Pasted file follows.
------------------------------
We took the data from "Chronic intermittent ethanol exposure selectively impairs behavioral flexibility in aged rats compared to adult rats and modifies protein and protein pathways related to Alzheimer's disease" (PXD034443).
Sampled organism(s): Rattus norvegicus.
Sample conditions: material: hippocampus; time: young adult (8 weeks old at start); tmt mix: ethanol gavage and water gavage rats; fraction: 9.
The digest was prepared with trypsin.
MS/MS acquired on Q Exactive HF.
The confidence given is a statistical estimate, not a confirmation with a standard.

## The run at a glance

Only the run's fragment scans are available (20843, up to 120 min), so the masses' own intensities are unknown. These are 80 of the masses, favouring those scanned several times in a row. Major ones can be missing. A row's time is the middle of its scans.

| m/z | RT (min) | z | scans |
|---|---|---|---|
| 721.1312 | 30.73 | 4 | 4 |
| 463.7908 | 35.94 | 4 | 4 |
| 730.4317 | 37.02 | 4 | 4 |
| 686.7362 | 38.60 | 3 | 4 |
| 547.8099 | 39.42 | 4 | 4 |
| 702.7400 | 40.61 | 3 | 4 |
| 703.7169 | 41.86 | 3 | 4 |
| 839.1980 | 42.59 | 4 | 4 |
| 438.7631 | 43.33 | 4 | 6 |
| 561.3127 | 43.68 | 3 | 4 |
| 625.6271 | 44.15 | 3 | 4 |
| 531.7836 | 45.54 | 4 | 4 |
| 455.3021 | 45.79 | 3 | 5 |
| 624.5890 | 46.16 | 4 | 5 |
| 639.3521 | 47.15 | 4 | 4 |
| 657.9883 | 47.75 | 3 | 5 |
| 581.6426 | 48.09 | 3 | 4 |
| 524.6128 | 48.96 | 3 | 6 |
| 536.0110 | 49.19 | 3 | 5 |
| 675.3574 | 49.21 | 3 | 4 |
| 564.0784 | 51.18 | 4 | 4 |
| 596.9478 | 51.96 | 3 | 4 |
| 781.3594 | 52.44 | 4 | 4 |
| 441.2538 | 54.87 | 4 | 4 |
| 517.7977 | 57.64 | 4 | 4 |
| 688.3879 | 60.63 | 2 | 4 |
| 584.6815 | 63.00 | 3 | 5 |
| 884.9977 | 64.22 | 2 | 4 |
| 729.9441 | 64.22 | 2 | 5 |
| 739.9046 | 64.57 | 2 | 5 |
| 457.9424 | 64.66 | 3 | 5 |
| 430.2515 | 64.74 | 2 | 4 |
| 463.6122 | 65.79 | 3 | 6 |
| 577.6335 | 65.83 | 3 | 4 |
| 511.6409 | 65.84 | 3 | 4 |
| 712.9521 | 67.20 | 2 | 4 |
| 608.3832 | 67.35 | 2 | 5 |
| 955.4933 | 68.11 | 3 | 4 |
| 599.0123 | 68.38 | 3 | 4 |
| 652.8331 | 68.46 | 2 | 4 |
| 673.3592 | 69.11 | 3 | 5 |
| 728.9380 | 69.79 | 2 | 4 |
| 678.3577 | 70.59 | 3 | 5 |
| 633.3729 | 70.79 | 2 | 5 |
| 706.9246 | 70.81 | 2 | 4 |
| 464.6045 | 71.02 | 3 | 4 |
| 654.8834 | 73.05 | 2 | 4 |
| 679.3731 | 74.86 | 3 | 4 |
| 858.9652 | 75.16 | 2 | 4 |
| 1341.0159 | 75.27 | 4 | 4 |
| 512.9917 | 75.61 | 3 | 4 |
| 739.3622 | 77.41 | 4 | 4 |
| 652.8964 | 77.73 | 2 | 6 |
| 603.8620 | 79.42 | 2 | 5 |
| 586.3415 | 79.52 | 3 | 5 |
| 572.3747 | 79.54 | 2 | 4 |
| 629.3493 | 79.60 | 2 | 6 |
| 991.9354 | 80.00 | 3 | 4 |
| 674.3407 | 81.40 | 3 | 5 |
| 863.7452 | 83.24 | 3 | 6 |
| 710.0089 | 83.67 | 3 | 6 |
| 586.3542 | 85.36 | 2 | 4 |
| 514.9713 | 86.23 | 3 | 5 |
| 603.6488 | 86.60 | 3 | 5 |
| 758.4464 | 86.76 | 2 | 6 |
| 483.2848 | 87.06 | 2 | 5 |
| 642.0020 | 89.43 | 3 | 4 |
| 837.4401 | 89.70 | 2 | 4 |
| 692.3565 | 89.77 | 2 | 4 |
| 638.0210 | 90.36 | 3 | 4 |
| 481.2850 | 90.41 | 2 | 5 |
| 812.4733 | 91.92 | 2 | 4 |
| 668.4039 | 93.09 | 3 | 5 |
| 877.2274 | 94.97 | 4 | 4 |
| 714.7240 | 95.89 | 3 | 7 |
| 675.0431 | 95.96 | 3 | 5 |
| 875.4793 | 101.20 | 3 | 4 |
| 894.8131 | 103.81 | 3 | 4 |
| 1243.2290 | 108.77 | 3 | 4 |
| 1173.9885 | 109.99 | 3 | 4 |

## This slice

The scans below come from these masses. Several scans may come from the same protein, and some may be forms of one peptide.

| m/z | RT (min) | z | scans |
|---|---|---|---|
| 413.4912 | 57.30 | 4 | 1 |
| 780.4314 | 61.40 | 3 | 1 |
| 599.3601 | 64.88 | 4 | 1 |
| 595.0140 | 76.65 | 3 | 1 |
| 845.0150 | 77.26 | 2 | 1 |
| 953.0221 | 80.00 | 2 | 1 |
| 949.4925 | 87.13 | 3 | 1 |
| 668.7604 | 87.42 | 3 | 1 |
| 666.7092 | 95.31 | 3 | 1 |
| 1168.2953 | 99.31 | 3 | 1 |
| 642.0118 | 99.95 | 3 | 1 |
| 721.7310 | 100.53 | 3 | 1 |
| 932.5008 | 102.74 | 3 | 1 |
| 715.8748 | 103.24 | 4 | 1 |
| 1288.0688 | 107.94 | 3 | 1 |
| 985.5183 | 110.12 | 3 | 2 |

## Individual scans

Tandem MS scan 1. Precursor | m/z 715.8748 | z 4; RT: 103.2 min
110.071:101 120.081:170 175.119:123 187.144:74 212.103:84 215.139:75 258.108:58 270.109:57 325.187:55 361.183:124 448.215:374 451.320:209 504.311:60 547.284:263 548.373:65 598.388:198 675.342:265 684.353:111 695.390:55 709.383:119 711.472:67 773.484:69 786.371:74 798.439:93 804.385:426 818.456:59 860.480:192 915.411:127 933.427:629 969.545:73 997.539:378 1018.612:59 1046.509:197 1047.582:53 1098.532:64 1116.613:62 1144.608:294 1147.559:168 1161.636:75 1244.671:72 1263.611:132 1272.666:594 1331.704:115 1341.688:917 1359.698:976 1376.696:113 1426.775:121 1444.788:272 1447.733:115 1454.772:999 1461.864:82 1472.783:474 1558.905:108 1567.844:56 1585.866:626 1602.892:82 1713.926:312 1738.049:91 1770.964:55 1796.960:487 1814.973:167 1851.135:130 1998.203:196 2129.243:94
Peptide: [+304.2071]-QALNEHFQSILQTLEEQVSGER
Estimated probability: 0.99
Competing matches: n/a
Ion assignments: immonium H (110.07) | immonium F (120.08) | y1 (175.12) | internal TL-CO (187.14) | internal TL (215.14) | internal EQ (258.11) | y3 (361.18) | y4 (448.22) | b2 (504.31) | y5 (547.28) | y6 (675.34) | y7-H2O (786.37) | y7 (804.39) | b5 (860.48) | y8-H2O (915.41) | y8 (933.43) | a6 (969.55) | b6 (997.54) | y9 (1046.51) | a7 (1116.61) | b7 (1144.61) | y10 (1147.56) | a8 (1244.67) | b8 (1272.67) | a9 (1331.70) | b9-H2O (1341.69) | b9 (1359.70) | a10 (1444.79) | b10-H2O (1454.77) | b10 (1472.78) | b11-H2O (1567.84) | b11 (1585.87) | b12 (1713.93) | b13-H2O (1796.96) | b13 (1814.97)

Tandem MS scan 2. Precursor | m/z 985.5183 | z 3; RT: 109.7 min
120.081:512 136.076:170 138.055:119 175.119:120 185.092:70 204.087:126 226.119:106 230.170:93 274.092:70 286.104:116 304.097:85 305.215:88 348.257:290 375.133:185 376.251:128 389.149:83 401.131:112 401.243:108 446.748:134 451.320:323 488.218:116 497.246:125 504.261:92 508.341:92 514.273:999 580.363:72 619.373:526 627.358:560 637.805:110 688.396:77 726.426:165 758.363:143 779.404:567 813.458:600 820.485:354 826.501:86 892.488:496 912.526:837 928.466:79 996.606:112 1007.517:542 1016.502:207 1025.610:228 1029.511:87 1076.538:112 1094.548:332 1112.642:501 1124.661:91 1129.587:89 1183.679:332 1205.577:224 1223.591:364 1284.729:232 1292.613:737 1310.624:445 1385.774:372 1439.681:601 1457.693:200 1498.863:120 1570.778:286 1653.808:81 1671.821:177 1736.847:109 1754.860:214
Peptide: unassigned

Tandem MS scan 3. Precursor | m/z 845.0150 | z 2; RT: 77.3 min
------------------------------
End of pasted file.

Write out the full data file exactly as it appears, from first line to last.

We took the data from "Chronic intermittent ethanol exposure selectively impairs behavioral flexibility in aged rats compared to adult rats and modifies protein and protein pathways related to Alzheimer's disease" (PXD034443).
Sampled organism(s): Rattus norvegicus.
Sample conditions: material: hippocampus; time: young adult (8 weeks old at start); tmt mix: ethanol gavage and water gavage rats; fraction: 9.
The digest was prepared with trypsin.
MS/MS acquired on Q Exactive HF.
The confidence given is a statistical estimate, not a confirmation with a standard.

## The run at a glance

Only the run's fragment scans are available (20843, up to 120 min), so the masses' own intensities are unknown. These are 80 of the masses, favouring those scanned several times in a row. Major ones can be missing. A row's time is the middle of its scans.

| m/z | RT (min) | z | scans |
|---|---|---|---|
| 721.1312 | 30.73 | 4 | 4 |
| 463.7908 | 35.94 | 4 | 4 |
| 730.4317 | 37.02 | 4 | 4 |
| 686.7362 | 38.60 | 3 | 4 |
| 547.8099 | 39.42 | 4 | 4 |
| 702.7400 | 40.61 | 3 | 4 |
| 703.7169 | 41.86 | 3 | 4 |
| 839.1980 | 42.59 | 4 | 4 |
| 438.7631 | 43.33 | 4 | 6 |
| 561.3127 | 43.68 | 3 | 4 |
| 625.6271 | 44.15 | 3 | 4 |
| 531.7836 | 45.54 | 4 | 4 |
| 455.3021 | 45.79 | 3 | 5 |
| 624.5890 | 46.16 | 4 | 5 |
| 639.3521 | 47.15 | 4 | 4 |
| 657.9883 | 47.75 | 3 | 5 |
| 581.6426 | 48.09 | 3 | 4 |
| 524.6128 | 48.96 | 3 | 6 |
| 536.0110 | 49.19 | 3 | 5 |
| 675.3574 | 49.21 | 3 | 4 |
| 564.0784 | 51.18 | 4 | 4 |
| 596.9478 | 51.96 | 3 | 4 |
| 781.3594 | 52.44 | 4 | 4 |
| 441.2538 | 54.87 | 4 | 4 |
| 517.7977 | 57.64 | 4 | 4 |
| 688.3879 | 60.63 | 2 | 4 |
| 584.6815 | 63.00 | 3 | 5 |
| 884.9977 | 64.22 | 2 | 4 |
| 729.9441 | 64.22 | 2 | 5 |
| 739.9046 | 64.57 | 2 | 5 |
| 457.9424 | 64.66 | 3 | 5 |
| 430.2515 | 64.74 | 2 | 4 |
| 463.6122 | 65.79 | 3 | 6 |
| 577.6335 | 65.83 | 3 | 4 |
| 511.6409 | 65.84 | 3 | 4 |
| 712.9521 | 67.20 | 2 | 4 |
| 608.3832 | 67.35 | 2 | 5 |
| 955.4933 | 68.11 | 3 | 4 |
| 599.0123 | 68.38 | 3 | 4 |
| 652.8331 | 68.46 | 2 | 4 |
| 673.3592 | 69.11 | 3 | 5 |
| 728.9380 | 69.79 | 2 | 4 |
| 678.3577 | 70.59 | 3 | 5 |
| 633.3729 | 70.79 | 2 | 5 |
| 706.9246 | 70.81 | 2 | 4 |
| 464.6045 | 71.02 | 3 | 4 |
| 654.8834 | 73.05 | 2 | 4 |
| 679.3731 | 74.86 | 3 | 4 |
| 858.9652 | 75.16 | 2 | 4 |
| 1341.0159 | 75.27 | 4 | 4 |
| 512.9917 | 75.61 | 3 | 4 |
| 739.3622 | 77.41 | 4 | 4 |
| 652.8964 | 77.73 | 2 | 6 |
| 603.8620 | 79.42 | 2 | 5 |
| 586.3415 | 79.52 | 3 | 5 |
| 572.3747 | 79.54 | 2 | 4 |
| 629.3493 | 79.60 | 2 | 6 |
| 991.9354 | 80.00 | 3 | 4 |
| 674.3407 | 81.40 | 3 | 5 |
| 863.7452 | 83.24 | 3 | 6 |
| 710.0089 | 83.67 | 3 | 6 |
| 586.3542 | 85.36 | 2 | 4 |
| 514.9713 | 86.23 | 3 | 5 |
| 603.6488 | 86.60 | 3 | 5 |
| 758.4464 | 86.76 | 2 | 6 |
| 483.2848 | 87.06 | 2 | 5 |
| 642.0020 | 89.43 | 3 | 4 |
| 837.4401 | 89.70 | 2 | 4 |
| 692.3565 | 89.77 | 2 | 4 |
| 638.0210 | 90.36 | 3 | 4 |
| 481.2850 | 90.41 | 2 | 5 |
| 812.4733 | 91.92 | 2 | 4 |
| 668.4039 | 93.09 | 3 | 5 |
| 877.2274 | 94.97 | 4 | 4 |
| 714.7240 | 95.89 | 3 | 7 |
| 675.0431 | 95.96 | 3 | 5 |
| 875.4793 | 101.20 | 3 | 4 |
| 894.8131 | 103.81 | 3 | 4 |
| 1243.2290 | 108.77 | 3 | 4 |
| 1173.9885 | 109.99 | 3 | 4 |

## This slice

The scans below come from these masses. Several scans may come from the same protein, and some may be forms of one peptide.

| m/z | RT (min) | z | scans |
|---|---|---|---|
| 413.4912 | 57.30 | 4 | 1 |
| 780.4314 | 61.40 | 3 | 1 |
| 599.3601 | 64.88 | 4 | 1 |
| 595.0140 | 76.65 | 3 | 1 |
| 845.0150 | 77.26 | 2 | 1 |
| 953.0221 | 80.00 | 2 | 1 |
| 949.4925 | 87.13 | 3 | 1 |
| 668.7604 | 87.42 | 3 | 1 |
| 666.7092 | 95.31 | 3 | 1 |
| 1168.2953 | 99.31 | 3 | 1 |
| 642.0118 | 99.95 | 3 | 1 |
| 721.7310 | 100.53 | 3 | 1 |
| 932.5008 | 102.74 | 3 | 1 |
| 715.8748 | 103.24 | 4 | 1 |
| 1288.0688 | 107.94 | 3 | 1 |
| 985.5183 | 110.12 | 3 | 2 |

## Individual scans

Tandem MS scan 1. Precursor | m/z 715.8748 | z 4; RT: 103.2 min
110.071:101 120.081:170 175.119:123 187.144:74 212.103:84 215.139:75 258.108:58 270.109:57 325.187:55 361.183:124 448.215:374 451.320:209 504.311:60 547.284:263 548.373:65 598.388:198 675.342:265 684.353:111 695.390:55 709.383:119 711.472:67 773.484:69 786.371:74 798.439:93 804.385:426 818.456:59 860.480:192 915.411:127 933.427:629 969.545:73 997.539:378 1018.612:59 1046.509:197 1047.582:53 1098.532:64 1116.613:62 1144.608:294 1147.559:168 1161.636:75 1244.671:72 1263.611:132 1272.666:594 1331.704:115 1341.688:917 1359.698:976 1376.696:113 1426.775:121 1444.788:272 1447.733:115 1454.772:999 1461.864:82 1472.783:474 1558.905:108 1567.844:56 1585.866:626 1602.892:82 1713.926:312 1738.049:91 1770.964:55 1796.960:487 1814.973:167 1851.135:130 1998.203:196 2129.243:94
Peptide: [+304.2071]-QALNEHFQSILQTLEEQVSGER
Estimated probability: 0.99
Competing matches: n/a
Ion assignments: immonium H (110.07) | immonium F (120.08) | y1 (175.12) | internal TL-CO (187.14) | internal TL (215.14) | internal EQ (258.11) | y3 (361.18) | y4 (448.22) | b2 (504.31) | y5 (547.28) | y6 (675.34) | y7-H2O (786.37) | y7 (804.39) | b5 (860.48) | y8-H2O (915.41) | y8 (933.43) | a6 (969.55) | b6 (997.54) | y9 (1046.51) | a7 (1116.61) | b7 (1144.61) | y10 (1147.56) | a8 (1244.67) | b8 (1272.67) | a9 (1331.70) | b9-H2O (1341.69) | b9 (1359.70) | a10 (1444.79) | b10-H2O (1454.77) | b10 (1472.78) | b11-H2O (1567.84) | b11 (1585.87) | b12 (1713.93) | b13-H2O (1796.96) | b13 (1814.97)

Tandem MS scan 2. Precursor | m/z 985.5183 | z 3; RT: 109.7 min
120.081:512 136.076:170 138.055:119 175.119:120 185.092:70 204.087:126 226.119:106 230.170:93 274.092:70 286.104:116 304.097:85 305.215:88 348.257:290 375.133:185 376.251:128 389.149:83 401.131:112 401.243:108 446.748:134 451.320:323 488.218:116 497.246:125 504.261:92 508.341:92 514.273:999 580.363:72 619.373:526 627.358:560 637.805:110 688.396:77 726.426:165 758.363:143 779.404:567 813.458:600 820.485:354 826.501:86 892.488:496 912.526:837 928.466:79 996.606:112 1007.517:542 1016.502:207 1025.610:228 1029.511:87 1076.538:112 1094.548:332 1112.642:501 1124.661:91 1129.587:89 1183.679:332 1205.577:224 1223.591:364 1284.729:232 1292.613:737 1310.624:445 1385.774:372 1439.681:601 1457.693:200 1498.863:120 1570.778:286 1653.808:81 1671.821:177 1736.847:109 1754.860:214
Peptide: unassigned

Tandem MS scan 3. Precursor | m/z 845.0150 | z 2; RT: 77.3 min